Why Ketanji Brown Jackson's Supreme Court Nomination Is Historic

On February 25, President Joe Biden announce Ketanji Brown Jackson as his nominee for the United States Supreme Court. Should she be confirmed, it would make Brown Jackson the first Black woman to sit on the nation's highest court (via CNN).

The 51-year-old Jackson was considered a front-runner for the nomination from the moment Justice Stephen Breyer announced that he would be retiring, and President Biden promised to uphold his campaign promise of appointing a Black woman to the Supreme Court should a vacancy occur during his presidency.

At the moment, Jackson sits on the District of Columbia's federal appellate court. A source told CNN that she was informed of President Biden's decision by telephone the night before it was announced to the public, and accepted the nomination offer.

CNN's source for this information — a senior administration official — also said that "President Biden sought a candidate with exceptional credentials, unimpeachable character and unwavering dedication to the rule of law."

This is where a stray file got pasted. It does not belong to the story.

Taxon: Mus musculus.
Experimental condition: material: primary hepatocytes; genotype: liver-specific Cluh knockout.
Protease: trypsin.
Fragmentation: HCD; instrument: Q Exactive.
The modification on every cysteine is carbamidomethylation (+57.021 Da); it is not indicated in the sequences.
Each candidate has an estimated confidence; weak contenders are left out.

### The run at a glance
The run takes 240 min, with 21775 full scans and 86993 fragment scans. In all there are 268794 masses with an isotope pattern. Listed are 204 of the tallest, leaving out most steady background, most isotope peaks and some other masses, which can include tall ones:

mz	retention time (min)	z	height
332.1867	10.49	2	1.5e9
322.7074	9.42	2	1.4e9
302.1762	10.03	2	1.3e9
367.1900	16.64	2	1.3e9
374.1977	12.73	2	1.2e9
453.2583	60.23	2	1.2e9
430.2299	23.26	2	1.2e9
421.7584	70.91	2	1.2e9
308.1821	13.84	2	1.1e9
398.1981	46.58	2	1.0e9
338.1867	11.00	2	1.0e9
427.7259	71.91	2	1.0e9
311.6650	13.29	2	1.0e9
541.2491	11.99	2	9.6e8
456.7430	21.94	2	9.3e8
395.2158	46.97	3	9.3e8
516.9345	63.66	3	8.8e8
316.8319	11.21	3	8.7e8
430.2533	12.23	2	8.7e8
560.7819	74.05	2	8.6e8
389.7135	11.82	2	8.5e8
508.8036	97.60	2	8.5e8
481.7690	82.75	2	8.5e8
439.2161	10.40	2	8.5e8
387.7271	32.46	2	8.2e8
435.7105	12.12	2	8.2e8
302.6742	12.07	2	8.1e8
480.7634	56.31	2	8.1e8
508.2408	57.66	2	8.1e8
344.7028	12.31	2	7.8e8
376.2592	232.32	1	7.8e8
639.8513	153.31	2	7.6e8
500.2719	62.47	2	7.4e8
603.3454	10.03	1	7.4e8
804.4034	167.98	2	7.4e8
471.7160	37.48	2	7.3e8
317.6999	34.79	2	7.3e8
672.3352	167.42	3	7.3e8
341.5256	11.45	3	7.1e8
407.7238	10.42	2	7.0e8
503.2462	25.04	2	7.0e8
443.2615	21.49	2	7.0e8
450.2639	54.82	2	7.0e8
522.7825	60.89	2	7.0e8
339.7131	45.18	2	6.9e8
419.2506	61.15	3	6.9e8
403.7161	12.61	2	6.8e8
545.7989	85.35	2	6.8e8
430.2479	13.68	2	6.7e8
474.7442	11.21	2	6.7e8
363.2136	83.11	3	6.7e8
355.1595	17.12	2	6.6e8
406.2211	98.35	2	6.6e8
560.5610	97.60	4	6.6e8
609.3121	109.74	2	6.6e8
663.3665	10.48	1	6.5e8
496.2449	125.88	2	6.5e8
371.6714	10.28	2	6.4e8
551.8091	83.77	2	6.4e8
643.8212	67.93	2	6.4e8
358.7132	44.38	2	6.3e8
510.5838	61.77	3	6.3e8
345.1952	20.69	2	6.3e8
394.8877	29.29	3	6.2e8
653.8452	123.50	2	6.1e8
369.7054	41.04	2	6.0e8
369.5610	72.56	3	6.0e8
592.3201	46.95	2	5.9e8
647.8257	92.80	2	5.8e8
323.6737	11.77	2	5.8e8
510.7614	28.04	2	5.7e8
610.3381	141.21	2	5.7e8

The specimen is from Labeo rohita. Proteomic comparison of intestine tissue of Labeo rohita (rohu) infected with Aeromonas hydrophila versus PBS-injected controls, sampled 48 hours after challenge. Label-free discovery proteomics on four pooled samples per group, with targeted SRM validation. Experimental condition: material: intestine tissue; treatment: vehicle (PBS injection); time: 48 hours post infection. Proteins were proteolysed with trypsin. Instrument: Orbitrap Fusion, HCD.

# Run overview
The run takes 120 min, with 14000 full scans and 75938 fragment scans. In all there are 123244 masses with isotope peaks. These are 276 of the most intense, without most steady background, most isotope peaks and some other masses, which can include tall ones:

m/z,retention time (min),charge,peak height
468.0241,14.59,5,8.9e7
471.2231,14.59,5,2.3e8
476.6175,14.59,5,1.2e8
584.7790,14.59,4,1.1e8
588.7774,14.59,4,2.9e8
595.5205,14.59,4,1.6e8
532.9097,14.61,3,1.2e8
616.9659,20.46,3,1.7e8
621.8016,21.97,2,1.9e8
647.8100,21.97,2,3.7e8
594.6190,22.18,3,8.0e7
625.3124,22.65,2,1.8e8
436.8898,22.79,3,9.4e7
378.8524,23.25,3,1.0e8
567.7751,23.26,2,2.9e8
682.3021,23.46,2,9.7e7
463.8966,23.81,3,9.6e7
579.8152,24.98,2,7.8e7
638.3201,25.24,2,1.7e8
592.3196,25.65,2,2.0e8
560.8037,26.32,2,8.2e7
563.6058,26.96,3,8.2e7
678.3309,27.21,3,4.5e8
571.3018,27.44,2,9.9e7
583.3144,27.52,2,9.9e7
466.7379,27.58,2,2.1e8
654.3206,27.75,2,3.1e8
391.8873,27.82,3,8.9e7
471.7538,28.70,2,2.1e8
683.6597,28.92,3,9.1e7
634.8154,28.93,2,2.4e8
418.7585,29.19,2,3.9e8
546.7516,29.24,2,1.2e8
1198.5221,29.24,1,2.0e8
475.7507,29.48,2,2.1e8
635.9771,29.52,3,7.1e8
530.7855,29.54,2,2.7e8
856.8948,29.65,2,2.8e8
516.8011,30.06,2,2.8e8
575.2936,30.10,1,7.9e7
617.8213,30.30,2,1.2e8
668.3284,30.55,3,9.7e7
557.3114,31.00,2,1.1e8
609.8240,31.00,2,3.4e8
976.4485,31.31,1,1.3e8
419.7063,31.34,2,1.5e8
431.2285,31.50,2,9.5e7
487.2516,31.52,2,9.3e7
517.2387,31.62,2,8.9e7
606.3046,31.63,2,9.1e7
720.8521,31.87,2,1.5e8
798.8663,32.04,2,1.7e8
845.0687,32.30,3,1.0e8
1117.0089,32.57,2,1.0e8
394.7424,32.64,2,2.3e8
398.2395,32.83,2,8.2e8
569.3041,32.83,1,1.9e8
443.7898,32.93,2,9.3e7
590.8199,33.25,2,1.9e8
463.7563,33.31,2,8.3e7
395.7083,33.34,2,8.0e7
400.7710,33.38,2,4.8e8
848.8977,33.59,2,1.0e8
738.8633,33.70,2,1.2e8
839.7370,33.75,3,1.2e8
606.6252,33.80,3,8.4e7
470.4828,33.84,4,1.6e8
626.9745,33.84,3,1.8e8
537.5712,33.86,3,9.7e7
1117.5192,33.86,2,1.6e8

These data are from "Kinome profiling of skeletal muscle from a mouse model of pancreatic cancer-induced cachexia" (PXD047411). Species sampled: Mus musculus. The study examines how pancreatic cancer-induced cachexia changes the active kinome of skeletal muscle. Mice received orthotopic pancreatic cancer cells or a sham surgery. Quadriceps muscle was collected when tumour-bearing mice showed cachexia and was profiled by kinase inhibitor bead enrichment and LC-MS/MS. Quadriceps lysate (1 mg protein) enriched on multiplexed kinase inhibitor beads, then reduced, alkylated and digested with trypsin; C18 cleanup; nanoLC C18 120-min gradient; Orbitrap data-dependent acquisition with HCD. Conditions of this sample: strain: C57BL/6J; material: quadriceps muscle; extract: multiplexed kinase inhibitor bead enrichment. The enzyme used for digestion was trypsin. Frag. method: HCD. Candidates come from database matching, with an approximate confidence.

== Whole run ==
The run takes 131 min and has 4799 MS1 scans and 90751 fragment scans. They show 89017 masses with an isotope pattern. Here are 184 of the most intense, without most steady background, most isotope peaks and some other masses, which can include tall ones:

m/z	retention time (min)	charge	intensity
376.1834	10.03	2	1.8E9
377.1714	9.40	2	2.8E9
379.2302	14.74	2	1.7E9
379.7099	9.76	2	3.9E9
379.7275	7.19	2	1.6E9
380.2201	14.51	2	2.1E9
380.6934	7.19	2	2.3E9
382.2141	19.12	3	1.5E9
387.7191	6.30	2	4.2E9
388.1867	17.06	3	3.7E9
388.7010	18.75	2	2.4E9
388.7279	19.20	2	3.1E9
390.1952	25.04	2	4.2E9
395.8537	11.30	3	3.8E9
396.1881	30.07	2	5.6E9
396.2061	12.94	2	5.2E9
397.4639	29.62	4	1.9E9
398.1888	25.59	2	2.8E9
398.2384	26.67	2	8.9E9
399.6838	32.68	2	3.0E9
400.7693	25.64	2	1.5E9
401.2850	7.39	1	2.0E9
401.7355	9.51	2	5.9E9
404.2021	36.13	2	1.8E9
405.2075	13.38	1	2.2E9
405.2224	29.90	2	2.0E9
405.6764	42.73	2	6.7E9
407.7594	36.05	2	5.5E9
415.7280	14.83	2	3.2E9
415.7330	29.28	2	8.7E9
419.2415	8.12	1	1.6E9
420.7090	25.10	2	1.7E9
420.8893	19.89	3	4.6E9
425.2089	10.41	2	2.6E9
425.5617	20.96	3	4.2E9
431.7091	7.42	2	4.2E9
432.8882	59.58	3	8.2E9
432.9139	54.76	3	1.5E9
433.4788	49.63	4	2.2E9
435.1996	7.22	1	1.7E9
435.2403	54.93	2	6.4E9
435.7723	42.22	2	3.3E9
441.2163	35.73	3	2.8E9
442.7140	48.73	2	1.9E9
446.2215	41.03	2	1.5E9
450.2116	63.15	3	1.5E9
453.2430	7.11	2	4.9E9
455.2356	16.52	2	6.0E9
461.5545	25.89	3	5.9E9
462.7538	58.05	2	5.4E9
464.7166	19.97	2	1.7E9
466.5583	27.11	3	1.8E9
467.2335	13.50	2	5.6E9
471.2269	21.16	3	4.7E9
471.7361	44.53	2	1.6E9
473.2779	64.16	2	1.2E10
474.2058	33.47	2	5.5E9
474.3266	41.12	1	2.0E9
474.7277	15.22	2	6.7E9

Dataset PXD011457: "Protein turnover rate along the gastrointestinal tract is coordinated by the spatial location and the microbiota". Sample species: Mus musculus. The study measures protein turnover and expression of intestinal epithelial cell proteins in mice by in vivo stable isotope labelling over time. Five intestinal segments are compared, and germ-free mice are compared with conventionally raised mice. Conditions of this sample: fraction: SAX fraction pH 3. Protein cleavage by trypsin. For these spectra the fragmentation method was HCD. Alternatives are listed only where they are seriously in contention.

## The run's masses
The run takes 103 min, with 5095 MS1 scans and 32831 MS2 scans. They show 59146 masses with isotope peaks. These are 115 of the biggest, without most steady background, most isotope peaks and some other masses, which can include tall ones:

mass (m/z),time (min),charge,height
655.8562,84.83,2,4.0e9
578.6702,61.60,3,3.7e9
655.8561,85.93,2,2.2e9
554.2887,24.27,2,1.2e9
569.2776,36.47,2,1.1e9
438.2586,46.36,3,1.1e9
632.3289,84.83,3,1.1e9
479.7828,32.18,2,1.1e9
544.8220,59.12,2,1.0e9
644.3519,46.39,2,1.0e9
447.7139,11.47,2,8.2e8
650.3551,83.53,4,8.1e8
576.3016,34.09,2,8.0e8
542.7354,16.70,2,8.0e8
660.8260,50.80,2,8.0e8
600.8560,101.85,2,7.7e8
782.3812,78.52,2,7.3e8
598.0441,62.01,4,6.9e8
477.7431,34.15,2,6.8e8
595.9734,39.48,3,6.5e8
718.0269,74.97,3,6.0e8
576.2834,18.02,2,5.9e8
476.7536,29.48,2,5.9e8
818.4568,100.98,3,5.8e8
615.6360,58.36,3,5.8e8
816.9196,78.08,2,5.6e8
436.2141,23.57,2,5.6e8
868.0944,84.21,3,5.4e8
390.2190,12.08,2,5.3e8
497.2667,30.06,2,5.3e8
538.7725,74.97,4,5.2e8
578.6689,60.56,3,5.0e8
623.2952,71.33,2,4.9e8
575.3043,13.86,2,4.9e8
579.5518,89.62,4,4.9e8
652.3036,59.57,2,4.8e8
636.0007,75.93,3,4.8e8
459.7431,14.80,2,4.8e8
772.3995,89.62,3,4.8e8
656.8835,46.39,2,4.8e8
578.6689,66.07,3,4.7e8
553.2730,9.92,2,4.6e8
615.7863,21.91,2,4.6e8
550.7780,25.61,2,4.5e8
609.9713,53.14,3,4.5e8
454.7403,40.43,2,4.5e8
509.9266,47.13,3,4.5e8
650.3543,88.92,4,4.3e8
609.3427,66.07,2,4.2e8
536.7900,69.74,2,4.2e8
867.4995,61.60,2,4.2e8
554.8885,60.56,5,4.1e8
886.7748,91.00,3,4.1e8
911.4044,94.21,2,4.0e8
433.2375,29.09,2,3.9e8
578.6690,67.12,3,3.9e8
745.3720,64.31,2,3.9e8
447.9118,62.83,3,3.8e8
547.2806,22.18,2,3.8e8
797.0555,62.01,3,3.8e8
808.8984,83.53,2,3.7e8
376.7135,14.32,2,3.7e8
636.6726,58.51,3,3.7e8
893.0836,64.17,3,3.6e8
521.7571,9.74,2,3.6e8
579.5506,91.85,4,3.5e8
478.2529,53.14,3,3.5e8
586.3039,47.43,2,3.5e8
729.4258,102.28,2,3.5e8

Ketanji Brown Jackson's life and career

According to the New York Post, Ketanji Brown Jackson was born in Washington, D.C. but grew up in Miami, Florida. Jackson went on to attend Harvard University, graduating in 1992 magna cum laude, but her law career wouldn't start for a few more years. She spent a year working as a reporter and researcher at Time magazine, before returning to her alma mater to pursue a law degree, says Scotus Blog.

She received her law degree, cum laude, from Harvard in 1997. From there she held several jobs in the law field, including time spent as a clerk for none other than Justice Stephen Breyer, the man she would be replacing on the Supreme Court if she is confirmed. From there, she became a federal public defender, representing the likes of former-​​Guantanamo Bay inmate and suspected terrorist Khi Ali Gul.

In 2012, President Barack Obama selected Jackson to serve as a district judge in Washington, D.C., and she was confirmed by the United States Senate for that position in 2013. Jackson's most recent appointment, to the D.C. Circuit Court of Appeals, came in 2021, when President Biden chose her to replace Merrick Garland, who went on to become the Biden administration's attorney general.